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Tikal Travel Guide

Located in the tropical rainforest of the Peten province in northern Guatemala, Tikal was one amongst the most important cities of the traditional Mayan civilization throughout its Classic period, that ran from around 200 A.D. to 850 A.D. Archaeologists estimate that, at its peak, Tikal’s population ranged from 50,000 to 100,000 inhabitants. It absolutely was a religious, political and trade center due its favorable geographic location, being bounded by rivers on each the east and west.This Tikal Travel Guide helps you to get around the place easily.

TikalAlthough Tikal reached its height throughout the Classic Period, some of the architecture at the site dates back to the fourth century B.C. At times, rulers of Tikal would get replaced by others, but the city continued to flourish. It absolutely was the dominant town within the region, and dominated over other small city-states. Because of the availability of the tombs of the past rulers also as different monuments and palaces to study, Tikal is one amongst the most effective understood of the large Mayan cities. Unfortunately, for unknown reasons, the Mayans abandoned the town around 900 A.D. Due to the growth of the jungle, archaeologists did not rediscover it until 1848. The portion of the city now excavated is quite impressive. Approximately 3000 sites have been uncovered and nearly 10,000 still need to be revealed.

At the center is the Great Plaza, a large area with a plaster-like floor. In time, other structures were built encompassing the Plaza. These embody the North Acropolis and the Central citadel. The North Acropolis holds seventy slabs of stone, referred as stelae, that stand a double row with altars set in front of them. . Some are engraved with pictures of rulers and hieroglyphs. The Central Acropolis encompasses 700 feet of long buildings with several rooms, usually referred to as palaces.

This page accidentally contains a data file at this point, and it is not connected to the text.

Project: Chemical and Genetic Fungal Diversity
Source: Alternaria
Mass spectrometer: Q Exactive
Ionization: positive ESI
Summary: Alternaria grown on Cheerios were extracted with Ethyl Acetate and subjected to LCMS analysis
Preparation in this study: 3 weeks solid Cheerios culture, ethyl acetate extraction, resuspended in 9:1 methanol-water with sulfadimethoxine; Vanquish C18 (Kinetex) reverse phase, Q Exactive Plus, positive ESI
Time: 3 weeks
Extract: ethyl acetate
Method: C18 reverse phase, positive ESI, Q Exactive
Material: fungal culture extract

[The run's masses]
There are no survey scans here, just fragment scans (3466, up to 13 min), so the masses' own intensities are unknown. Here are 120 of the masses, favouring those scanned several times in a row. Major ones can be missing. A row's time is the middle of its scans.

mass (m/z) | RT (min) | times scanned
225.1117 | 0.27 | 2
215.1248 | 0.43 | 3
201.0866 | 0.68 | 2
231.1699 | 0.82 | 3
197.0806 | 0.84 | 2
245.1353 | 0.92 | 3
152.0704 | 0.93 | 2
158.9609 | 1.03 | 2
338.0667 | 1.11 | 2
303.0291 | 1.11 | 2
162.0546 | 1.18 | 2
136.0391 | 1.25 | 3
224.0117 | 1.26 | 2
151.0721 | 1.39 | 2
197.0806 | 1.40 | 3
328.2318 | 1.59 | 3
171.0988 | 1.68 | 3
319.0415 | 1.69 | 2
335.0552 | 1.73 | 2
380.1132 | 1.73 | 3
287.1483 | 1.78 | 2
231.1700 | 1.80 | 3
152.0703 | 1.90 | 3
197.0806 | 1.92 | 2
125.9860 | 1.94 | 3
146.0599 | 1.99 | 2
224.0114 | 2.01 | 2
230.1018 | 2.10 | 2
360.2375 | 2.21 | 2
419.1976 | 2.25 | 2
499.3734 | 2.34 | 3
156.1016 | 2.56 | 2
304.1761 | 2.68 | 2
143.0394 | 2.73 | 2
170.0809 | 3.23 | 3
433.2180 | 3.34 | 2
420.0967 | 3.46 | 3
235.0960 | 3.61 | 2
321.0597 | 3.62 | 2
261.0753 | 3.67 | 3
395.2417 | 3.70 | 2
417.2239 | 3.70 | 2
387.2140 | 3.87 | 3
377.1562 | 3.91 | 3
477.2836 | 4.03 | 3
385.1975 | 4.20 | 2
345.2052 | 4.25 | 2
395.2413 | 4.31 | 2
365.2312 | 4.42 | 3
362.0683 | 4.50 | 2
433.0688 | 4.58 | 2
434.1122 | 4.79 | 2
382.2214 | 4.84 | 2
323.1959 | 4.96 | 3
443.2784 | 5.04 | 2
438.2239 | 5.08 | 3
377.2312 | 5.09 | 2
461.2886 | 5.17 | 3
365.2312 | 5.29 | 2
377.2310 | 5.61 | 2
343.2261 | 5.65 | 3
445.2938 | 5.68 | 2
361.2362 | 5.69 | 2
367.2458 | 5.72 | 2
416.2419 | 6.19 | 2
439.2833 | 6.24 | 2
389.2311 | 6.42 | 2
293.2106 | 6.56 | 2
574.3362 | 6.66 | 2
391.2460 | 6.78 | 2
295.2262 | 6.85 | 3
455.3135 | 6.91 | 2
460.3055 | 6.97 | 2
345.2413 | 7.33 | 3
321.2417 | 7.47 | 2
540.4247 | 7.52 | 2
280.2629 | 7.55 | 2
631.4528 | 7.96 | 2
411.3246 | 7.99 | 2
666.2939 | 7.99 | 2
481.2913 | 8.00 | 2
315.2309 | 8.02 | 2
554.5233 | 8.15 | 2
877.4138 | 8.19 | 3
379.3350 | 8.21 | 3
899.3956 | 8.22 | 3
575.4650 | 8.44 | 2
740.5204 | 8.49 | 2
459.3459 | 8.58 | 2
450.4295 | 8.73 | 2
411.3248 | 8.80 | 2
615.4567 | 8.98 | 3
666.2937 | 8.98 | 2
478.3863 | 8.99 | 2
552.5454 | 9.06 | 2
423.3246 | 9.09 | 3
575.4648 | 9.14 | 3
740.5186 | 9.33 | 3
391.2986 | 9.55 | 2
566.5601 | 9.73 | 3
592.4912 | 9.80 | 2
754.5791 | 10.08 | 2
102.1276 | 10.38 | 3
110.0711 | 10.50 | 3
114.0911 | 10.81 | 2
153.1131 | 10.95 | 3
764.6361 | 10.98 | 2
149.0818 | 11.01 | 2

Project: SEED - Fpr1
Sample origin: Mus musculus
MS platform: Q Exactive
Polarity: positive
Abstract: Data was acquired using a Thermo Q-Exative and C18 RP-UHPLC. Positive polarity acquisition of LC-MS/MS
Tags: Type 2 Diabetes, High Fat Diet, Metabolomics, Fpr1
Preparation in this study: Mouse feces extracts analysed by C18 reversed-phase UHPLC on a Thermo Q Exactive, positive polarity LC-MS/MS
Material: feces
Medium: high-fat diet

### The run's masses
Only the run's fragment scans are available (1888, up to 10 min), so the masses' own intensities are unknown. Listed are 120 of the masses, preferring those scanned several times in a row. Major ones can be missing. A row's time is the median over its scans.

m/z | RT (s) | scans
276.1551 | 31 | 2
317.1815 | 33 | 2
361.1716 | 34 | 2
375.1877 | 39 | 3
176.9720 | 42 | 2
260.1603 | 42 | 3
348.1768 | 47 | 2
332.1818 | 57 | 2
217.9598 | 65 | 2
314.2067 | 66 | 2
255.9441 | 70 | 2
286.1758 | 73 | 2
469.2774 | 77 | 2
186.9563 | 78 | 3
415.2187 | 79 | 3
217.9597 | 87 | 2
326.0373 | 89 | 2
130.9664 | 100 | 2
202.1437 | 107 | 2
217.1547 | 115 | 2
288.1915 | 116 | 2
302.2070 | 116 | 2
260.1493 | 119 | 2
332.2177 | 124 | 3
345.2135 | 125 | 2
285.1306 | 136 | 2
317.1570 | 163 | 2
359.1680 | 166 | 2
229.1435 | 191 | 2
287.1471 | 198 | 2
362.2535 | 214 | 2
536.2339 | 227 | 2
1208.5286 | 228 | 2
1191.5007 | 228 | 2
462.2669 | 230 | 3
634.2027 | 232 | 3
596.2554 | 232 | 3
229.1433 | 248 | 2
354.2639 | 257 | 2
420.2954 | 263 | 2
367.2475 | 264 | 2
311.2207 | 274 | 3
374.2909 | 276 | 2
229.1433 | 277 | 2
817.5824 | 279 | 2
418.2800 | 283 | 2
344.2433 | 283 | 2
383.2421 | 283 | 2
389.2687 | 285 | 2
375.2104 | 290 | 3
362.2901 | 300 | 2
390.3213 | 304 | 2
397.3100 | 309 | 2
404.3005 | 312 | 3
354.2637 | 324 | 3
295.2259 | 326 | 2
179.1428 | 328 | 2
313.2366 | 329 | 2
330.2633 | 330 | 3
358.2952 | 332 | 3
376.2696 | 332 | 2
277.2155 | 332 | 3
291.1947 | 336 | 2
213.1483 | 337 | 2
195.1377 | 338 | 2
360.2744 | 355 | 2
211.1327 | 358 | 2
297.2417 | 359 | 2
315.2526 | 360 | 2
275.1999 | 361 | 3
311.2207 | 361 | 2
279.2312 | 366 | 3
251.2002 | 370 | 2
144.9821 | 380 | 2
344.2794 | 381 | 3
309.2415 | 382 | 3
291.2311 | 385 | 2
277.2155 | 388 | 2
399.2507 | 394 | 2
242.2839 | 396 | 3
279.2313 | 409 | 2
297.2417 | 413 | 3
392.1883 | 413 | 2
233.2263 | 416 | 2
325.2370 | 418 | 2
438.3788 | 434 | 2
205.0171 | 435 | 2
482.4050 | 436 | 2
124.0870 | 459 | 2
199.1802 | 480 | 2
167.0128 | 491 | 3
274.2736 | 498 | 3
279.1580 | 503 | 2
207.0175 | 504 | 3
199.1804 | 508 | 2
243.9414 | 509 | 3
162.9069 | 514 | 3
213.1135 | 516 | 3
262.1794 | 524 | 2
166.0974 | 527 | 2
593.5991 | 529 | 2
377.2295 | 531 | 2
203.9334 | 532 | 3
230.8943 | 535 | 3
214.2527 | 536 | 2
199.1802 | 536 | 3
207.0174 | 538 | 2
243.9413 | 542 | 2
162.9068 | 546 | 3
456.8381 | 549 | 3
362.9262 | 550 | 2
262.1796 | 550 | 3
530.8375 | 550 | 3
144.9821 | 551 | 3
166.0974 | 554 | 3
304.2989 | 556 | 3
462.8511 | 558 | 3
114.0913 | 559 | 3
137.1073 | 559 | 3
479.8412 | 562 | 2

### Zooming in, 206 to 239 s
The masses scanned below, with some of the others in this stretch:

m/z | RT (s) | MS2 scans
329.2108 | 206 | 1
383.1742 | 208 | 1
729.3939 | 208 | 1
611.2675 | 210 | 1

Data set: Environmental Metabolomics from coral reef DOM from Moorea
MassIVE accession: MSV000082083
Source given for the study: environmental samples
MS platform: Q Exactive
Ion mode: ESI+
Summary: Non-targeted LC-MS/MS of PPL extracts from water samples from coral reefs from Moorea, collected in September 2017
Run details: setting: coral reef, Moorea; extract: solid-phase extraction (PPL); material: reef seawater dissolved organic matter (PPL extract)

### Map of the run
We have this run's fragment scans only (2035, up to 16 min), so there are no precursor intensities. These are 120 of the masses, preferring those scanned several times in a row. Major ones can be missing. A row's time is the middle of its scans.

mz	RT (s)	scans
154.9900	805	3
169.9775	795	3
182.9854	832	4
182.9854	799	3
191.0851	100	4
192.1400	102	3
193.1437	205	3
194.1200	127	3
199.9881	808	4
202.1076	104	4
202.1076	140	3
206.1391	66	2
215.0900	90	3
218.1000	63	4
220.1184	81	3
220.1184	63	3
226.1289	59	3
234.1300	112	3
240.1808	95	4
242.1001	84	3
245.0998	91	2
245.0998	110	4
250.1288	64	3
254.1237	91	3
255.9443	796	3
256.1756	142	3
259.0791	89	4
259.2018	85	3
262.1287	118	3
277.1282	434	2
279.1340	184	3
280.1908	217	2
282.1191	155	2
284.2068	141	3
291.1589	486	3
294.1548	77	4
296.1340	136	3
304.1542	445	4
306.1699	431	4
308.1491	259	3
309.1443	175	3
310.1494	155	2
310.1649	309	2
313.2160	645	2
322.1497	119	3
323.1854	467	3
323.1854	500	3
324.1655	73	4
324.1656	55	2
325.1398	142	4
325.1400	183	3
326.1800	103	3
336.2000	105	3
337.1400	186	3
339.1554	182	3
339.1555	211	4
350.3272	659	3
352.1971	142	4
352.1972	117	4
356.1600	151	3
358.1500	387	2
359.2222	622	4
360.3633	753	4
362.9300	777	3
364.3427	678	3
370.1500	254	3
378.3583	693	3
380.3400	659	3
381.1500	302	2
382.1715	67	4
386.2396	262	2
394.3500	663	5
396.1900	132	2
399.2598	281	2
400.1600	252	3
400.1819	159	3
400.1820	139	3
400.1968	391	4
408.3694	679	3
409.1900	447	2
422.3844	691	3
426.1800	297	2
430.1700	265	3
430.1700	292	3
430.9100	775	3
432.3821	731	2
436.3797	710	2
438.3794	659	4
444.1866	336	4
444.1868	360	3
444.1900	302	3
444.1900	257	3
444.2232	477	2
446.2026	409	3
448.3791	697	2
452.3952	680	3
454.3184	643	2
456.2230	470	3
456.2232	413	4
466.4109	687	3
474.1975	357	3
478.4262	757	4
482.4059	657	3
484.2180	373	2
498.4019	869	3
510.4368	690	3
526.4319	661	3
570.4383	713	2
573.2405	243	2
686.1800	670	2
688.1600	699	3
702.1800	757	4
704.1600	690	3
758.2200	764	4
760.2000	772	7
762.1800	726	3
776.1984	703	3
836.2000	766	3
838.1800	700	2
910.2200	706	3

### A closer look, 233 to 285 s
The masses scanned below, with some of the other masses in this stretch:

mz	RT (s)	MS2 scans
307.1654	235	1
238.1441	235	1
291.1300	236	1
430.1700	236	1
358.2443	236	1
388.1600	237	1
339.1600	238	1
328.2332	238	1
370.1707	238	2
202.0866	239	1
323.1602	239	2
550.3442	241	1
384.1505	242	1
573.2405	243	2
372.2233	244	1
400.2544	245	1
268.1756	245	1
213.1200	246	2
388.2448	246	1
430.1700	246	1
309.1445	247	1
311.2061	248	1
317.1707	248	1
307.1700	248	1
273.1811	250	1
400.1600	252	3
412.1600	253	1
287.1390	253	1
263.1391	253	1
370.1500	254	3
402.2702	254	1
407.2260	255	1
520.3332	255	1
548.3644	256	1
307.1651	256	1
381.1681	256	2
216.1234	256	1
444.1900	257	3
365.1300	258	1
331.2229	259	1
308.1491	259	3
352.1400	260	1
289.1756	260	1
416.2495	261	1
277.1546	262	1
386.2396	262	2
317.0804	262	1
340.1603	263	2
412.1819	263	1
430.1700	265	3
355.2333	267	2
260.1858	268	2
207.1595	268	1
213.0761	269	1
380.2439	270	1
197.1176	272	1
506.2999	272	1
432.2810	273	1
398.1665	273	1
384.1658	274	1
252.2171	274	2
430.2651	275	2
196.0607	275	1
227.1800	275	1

There are six temple pyramids, with the tallest one, Temple IV, standing 65 meters (212 feet) high. Visitors will scale it by using protruding roots and wooden ladders. Temple VI has an vast show of hieroglyphics that narrate the history of the town. Temple I and Temple II lie the east and west of the Great Plaza.

Water conservation was important to the Mayans at this site, and they engineered reservoir and culvert systems to help with the storage and usage of water. Another innovation used by the Mayans were sacbes, which were raised causeways paved with lime-based cement, connecting Tikal’s ceremonial nodes.

In addition to the towering temples and other unique architectural works, Tikal is well known for the carved inscriptions and exceptional polychrome ceramics found there.

MayansThe last recorded date on a monument in Tikal is 869 A.D., and historians believe that by 950 A.D. The town was abandoned. Scientists are not sure whether war, disease, famine or some other reason caused the Mayans to leave Tikal. However, they left a part of themselves behind within the ruins. The town and surrounding area is currently a protected national park, and guests are welcome to explore the ruins. A lot of is learned through seeing, touching and exploring this ancient town once inhabited by the Mayans.

Enjoy the trip with Tikal Travel Guide!

Image by clurr,Laurent de Walick,juanktru Under Creative Common License.